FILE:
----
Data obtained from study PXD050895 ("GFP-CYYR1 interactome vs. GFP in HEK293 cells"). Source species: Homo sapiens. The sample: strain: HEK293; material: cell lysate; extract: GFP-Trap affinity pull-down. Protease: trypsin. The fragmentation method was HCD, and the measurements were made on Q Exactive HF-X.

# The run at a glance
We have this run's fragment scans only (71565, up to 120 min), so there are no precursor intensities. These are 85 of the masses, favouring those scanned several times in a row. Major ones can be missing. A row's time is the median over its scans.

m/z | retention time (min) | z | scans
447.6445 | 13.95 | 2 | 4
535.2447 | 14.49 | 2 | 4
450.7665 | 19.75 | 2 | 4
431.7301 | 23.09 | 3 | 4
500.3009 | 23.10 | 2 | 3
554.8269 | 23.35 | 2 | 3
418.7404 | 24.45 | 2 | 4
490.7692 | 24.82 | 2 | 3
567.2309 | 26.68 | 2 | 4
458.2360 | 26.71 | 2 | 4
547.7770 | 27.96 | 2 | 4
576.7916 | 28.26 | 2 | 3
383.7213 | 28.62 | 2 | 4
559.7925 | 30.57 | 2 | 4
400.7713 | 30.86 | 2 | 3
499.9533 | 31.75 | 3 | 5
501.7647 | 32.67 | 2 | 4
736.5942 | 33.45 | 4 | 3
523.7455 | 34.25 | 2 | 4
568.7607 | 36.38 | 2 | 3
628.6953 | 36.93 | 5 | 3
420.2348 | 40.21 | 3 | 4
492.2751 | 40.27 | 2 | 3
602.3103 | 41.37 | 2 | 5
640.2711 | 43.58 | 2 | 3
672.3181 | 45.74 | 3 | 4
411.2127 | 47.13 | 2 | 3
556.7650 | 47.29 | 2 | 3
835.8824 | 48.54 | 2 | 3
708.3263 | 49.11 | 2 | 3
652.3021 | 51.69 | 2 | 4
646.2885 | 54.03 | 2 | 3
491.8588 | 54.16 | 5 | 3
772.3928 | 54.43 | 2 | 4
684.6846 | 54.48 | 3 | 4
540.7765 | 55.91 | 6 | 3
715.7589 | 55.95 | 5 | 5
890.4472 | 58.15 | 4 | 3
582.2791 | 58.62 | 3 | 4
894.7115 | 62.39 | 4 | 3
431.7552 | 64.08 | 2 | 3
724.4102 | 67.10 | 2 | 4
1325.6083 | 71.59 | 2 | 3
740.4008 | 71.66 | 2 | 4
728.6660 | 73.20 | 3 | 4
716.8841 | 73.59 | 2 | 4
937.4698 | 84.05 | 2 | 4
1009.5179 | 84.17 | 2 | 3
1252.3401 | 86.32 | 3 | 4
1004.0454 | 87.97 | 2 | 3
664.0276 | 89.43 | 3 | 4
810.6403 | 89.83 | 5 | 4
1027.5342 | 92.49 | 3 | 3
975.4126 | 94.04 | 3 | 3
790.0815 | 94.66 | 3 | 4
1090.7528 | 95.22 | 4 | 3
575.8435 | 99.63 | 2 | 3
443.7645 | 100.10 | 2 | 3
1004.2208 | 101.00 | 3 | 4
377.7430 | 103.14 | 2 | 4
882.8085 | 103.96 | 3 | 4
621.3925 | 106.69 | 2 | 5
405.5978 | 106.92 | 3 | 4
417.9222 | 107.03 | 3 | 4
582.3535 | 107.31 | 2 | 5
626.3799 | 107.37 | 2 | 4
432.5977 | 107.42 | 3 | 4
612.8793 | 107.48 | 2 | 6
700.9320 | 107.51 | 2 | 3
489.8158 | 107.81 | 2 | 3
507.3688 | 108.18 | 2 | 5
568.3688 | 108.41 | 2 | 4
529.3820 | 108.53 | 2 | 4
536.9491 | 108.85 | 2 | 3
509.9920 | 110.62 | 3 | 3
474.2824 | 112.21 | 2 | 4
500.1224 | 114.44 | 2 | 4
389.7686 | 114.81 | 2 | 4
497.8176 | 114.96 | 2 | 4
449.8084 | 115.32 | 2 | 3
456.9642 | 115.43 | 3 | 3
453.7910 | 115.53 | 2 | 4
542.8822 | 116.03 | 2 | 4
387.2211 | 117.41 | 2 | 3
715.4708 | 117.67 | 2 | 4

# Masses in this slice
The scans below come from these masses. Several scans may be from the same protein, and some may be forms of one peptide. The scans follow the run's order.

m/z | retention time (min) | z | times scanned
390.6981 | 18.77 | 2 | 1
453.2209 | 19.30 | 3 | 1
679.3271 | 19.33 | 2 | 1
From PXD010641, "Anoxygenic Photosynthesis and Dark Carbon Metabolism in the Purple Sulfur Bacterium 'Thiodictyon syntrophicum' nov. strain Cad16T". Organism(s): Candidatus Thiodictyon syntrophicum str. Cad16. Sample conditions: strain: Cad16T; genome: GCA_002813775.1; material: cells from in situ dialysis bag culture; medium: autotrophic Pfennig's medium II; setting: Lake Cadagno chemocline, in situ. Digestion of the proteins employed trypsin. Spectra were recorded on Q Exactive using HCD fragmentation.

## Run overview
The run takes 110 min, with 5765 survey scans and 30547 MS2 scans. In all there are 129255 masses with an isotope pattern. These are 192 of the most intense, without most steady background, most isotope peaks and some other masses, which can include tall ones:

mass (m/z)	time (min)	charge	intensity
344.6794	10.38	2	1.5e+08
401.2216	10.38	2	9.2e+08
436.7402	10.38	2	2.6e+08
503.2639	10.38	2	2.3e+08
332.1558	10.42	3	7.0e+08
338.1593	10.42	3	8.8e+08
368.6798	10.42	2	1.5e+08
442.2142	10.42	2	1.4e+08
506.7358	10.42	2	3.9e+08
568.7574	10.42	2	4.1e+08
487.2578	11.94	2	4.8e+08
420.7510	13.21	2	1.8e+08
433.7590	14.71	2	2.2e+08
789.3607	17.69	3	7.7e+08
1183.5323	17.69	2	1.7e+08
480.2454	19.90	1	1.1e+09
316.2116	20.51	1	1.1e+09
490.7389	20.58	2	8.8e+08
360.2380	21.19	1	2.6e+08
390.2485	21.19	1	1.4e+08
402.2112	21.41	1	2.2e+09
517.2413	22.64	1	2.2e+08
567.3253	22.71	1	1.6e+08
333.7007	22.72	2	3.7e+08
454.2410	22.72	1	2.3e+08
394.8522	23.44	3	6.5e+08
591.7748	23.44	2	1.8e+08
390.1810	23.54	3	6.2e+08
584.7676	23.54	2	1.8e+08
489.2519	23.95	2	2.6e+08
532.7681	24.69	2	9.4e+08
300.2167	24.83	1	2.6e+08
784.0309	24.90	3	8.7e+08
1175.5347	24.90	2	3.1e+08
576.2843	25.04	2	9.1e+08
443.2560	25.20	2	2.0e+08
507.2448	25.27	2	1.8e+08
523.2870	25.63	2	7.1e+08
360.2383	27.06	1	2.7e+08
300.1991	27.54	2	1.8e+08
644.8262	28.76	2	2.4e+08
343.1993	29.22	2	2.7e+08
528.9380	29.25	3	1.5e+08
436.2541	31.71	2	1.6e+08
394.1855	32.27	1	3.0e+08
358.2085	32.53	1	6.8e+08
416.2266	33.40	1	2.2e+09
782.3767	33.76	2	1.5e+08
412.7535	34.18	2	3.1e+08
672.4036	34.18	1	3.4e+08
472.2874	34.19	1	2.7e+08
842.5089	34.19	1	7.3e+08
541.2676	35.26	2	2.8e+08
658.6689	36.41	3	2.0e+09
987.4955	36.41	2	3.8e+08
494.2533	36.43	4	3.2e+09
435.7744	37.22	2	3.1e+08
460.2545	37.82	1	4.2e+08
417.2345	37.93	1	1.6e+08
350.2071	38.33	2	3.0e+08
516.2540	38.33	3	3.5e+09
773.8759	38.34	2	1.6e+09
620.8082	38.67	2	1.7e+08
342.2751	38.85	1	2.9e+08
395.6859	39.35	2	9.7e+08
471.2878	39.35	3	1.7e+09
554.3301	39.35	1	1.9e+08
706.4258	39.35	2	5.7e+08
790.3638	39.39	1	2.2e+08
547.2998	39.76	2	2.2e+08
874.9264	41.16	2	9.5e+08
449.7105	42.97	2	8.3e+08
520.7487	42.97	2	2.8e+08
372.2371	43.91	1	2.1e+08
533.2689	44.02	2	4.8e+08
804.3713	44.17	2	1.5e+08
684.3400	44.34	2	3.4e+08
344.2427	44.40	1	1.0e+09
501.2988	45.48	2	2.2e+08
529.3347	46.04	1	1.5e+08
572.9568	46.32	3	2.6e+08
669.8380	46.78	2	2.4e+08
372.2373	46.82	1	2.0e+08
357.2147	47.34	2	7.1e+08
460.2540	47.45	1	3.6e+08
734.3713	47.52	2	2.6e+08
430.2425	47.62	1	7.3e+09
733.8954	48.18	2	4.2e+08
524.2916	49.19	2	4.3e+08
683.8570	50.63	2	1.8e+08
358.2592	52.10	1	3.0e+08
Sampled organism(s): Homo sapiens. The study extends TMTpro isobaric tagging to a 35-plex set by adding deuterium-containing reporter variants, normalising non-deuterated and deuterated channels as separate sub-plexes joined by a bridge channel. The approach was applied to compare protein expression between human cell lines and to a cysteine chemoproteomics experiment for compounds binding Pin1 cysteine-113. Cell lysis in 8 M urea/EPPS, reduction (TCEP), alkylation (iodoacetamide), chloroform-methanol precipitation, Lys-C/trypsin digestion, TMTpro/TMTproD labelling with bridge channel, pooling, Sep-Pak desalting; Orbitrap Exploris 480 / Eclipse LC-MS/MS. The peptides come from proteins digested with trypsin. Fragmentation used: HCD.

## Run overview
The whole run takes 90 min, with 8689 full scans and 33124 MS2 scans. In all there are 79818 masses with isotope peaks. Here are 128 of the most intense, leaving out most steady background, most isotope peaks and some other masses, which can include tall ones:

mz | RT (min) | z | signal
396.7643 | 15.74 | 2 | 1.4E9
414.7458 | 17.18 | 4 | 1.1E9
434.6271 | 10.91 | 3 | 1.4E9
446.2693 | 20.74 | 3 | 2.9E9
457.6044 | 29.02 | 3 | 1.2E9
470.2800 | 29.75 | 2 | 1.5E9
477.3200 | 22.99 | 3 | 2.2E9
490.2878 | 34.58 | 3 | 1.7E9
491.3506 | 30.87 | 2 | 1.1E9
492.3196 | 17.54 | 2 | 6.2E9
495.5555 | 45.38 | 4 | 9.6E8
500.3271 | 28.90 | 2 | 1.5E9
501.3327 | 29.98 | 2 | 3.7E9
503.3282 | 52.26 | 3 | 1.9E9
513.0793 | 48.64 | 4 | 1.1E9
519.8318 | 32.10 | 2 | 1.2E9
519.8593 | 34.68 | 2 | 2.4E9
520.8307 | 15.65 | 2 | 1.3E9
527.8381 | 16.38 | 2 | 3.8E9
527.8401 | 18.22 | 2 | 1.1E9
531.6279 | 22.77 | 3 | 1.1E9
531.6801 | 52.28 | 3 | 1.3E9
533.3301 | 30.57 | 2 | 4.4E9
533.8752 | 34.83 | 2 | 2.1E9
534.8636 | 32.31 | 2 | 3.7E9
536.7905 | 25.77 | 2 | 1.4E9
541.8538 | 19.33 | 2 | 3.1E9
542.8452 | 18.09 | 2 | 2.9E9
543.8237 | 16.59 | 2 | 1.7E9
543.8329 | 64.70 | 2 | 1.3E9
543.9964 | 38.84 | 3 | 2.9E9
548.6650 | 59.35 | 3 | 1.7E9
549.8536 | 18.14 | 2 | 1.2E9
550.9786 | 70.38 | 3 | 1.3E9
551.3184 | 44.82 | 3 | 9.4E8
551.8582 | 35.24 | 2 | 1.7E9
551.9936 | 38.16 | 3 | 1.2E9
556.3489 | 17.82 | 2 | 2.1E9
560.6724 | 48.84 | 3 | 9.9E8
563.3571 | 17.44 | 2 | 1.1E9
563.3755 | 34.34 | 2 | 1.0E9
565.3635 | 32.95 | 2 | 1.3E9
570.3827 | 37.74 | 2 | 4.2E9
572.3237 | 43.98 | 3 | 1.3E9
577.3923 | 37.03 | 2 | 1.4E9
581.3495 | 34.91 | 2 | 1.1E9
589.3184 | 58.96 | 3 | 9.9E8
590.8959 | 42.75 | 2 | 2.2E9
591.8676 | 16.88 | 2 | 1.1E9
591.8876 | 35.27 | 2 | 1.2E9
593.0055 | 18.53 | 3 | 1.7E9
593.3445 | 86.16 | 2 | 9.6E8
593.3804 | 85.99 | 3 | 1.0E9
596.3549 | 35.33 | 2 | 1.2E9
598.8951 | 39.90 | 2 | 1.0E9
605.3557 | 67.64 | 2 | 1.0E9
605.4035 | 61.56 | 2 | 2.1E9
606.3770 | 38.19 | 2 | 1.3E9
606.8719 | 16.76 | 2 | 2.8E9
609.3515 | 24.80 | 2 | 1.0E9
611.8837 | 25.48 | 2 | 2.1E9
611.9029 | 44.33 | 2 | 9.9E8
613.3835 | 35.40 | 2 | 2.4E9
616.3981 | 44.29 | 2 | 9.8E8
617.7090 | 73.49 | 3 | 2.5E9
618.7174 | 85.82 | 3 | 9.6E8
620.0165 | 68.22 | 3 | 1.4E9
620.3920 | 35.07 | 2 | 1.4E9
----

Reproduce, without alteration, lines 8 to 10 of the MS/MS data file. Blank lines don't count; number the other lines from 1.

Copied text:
431.7301 | 23.09 | 3 | 4
500.3009 | 23.10 | 2 | 3
554.8269 | 23.35 | 2 | 3